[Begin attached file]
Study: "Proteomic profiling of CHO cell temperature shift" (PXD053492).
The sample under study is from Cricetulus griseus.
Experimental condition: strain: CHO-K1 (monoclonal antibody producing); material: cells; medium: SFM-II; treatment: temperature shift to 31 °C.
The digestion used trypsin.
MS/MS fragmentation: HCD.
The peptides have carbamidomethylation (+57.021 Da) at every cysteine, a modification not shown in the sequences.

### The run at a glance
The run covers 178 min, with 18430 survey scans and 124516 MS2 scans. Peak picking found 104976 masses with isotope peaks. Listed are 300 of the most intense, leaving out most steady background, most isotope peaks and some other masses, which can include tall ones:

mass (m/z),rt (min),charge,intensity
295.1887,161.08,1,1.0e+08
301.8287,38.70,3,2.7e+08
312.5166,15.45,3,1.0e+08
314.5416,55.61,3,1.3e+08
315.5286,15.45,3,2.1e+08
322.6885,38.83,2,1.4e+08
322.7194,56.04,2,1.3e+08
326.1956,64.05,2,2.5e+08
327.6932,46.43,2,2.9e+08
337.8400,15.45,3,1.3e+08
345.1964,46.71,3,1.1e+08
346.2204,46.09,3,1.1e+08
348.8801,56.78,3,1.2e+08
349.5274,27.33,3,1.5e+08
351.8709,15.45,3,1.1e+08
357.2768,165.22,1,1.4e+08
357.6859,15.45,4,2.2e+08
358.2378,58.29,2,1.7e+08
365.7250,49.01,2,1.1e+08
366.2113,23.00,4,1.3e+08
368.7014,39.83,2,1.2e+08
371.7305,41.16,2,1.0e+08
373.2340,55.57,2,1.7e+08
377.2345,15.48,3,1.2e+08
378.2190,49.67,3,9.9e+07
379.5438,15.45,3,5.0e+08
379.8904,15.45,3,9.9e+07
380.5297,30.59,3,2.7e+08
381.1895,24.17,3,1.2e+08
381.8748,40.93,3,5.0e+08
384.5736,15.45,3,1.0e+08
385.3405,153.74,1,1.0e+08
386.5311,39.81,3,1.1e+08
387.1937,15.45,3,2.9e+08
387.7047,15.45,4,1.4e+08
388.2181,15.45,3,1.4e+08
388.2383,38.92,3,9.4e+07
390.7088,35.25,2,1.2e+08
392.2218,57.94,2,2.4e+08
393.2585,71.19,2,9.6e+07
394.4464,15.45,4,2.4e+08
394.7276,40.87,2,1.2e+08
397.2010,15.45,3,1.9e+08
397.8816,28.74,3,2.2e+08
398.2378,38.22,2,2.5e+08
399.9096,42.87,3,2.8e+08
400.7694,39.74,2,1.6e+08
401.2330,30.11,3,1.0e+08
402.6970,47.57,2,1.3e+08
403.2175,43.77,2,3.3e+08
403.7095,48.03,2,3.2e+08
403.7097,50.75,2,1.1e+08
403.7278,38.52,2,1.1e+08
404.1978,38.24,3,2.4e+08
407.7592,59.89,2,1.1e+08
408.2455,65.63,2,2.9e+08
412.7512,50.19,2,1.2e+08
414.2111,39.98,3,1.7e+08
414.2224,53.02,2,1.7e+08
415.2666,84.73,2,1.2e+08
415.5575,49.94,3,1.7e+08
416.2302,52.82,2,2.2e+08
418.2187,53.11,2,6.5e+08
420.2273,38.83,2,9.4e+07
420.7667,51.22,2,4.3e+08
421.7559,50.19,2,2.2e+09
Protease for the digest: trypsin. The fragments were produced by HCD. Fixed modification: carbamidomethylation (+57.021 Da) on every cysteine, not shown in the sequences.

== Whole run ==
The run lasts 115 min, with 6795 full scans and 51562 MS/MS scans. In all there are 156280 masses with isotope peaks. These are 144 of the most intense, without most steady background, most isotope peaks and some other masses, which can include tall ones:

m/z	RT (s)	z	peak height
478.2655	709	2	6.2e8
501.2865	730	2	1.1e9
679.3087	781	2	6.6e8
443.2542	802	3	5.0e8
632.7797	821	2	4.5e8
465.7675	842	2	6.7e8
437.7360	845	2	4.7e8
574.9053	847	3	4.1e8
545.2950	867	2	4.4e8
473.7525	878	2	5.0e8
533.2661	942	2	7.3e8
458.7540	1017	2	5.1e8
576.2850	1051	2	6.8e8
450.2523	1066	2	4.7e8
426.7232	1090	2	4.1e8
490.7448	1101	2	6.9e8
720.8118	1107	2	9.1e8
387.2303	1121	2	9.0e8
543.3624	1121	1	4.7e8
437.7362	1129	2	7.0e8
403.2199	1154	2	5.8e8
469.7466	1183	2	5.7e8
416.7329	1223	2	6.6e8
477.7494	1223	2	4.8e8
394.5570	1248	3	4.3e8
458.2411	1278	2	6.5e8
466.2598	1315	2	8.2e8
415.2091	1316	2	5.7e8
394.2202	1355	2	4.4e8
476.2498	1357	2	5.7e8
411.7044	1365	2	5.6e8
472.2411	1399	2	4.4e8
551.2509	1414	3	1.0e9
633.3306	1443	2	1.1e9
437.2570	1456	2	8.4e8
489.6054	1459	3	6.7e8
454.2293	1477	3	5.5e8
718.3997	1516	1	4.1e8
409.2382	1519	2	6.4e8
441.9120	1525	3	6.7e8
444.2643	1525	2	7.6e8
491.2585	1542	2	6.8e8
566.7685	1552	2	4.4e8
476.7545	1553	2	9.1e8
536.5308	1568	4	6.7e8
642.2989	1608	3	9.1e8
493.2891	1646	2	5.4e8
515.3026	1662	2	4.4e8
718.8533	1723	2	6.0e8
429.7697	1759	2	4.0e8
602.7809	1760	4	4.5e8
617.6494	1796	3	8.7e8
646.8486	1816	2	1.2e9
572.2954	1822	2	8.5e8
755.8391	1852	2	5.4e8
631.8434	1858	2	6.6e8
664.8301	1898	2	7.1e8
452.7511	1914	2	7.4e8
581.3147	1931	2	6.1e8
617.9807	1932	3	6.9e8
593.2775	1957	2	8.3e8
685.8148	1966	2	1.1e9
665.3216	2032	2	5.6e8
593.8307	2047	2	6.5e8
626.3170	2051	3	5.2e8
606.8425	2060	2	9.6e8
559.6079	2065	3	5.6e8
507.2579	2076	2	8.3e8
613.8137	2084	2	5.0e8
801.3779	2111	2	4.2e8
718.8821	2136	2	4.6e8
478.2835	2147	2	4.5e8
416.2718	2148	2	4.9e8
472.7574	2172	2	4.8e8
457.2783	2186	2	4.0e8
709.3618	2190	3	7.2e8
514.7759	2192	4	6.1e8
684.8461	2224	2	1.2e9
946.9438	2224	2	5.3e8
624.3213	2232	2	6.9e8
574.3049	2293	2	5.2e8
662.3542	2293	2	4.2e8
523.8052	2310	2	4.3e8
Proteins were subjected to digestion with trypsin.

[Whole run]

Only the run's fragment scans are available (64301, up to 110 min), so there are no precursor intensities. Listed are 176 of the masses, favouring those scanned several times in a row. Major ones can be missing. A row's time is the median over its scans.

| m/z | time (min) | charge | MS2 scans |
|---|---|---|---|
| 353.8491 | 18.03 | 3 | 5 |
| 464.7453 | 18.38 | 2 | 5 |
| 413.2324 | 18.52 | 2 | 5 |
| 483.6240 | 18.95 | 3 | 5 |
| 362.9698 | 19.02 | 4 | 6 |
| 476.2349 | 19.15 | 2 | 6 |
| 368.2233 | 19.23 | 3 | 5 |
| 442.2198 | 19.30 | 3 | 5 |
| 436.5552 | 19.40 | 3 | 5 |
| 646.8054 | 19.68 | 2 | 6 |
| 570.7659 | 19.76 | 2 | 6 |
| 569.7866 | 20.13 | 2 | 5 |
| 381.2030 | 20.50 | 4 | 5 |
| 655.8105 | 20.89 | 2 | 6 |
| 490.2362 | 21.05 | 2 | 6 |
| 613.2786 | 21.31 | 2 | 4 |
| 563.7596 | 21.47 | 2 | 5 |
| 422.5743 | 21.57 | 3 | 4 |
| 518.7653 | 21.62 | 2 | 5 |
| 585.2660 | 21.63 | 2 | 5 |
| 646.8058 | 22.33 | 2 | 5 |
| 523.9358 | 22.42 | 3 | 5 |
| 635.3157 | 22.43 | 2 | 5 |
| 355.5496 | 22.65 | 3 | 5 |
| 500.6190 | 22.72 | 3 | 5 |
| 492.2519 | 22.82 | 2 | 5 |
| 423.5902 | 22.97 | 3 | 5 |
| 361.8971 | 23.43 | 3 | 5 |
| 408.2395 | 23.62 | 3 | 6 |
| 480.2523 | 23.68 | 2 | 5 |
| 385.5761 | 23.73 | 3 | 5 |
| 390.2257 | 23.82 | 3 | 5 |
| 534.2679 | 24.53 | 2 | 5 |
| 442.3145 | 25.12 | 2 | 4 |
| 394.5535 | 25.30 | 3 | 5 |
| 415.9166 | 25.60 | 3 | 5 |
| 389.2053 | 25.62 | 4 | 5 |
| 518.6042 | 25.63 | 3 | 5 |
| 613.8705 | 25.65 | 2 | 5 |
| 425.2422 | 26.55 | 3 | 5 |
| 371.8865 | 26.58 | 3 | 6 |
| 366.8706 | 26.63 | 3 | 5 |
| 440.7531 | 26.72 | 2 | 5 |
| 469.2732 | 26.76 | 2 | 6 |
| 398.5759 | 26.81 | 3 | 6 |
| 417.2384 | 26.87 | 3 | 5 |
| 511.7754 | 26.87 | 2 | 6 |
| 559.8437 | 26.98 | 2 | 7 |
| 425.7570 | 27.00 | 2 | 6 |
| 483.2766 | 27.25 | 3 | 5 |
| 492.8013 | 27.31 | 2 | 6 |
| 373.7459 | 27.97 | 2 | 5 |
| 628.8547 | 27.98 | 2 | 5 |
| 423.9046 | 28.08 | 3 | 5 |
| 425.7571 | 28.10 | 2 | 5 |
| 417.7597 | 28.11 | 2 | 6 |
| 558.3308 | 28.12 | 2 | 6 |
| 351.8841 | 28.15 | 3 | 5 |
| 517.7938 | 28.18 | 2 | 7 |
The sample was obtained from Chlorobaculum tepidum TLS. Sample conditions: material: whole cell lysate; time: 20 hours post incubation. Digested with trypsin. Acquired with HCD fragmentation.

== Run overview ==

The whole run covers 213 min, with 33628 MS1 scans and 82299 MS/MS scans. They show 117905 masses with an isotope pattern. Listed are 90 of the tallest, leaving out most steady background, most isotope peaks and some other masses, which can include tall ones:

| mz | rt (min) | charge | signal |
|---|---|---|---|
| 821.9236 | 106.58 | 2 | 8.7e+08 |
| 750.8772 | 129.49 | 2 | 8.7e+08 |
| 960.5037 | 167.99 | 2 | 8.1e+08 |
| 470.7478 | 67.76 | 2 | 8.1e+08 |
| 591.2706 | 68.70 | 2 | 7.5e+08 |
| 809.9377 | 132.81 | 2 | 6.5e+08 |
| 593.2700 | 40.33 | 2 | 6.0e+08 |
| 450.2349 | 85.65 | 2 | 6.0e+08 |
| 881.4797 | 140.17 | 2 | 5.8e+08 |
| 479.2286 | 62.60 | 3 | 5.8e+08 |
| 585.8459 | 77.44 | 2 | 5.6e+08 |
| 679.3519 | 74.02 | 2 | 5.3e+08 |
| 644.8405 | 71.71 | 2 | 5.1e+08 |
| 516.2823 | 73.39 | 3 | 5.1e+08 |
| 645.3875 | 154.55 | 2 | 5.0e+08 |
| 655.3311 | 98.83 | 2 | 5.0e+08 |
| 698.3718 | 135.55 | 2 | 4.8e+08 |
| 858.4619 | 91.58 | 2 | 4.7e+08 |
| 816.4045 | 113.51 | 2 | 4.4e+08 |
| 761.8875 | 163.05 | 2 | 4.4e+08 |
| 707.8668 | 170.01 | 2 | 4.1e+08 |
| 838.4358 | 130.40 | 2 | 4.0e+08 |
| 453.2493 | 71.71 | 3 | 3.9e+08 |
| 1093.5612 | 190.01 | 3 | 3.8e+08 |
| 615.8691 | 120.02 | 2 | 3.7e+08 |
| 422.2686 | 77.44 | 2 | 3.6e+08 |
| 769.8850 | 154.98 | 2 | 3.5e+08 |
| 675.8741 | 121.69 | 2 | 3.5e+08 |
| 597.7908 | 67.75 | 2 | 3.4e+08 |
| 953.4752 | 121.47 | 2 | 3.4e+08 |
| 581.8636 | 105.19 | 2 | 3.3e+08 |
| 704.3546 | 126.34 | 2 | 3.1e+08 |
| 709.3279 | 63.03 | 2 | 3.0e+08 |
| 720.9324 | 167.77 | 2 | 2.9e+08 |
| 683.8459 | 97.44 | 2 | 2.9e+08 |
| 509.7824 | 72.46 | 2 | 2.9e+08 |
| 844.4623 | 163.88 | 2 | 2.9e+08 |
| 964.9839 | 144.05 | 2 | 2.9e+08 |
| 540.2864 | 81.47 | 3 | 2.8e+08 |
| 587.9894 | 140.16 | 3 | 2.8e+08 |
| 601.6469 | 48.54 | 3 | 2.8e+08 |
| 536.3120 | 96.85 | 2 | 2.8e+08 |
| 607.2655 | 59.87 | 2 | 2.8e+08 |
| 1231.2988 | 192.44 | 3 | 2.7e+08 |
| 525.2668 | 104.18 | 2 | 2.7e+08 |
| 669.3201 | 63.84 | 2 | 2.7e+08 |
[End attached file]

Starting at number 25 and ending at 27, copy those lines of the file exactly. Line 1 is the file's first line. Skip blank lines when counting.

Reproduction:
357.2768,165.22,1,1.4e+08
357.6859,15.45,4,2.2e+08
358.2378,58.29,2,1.7e+08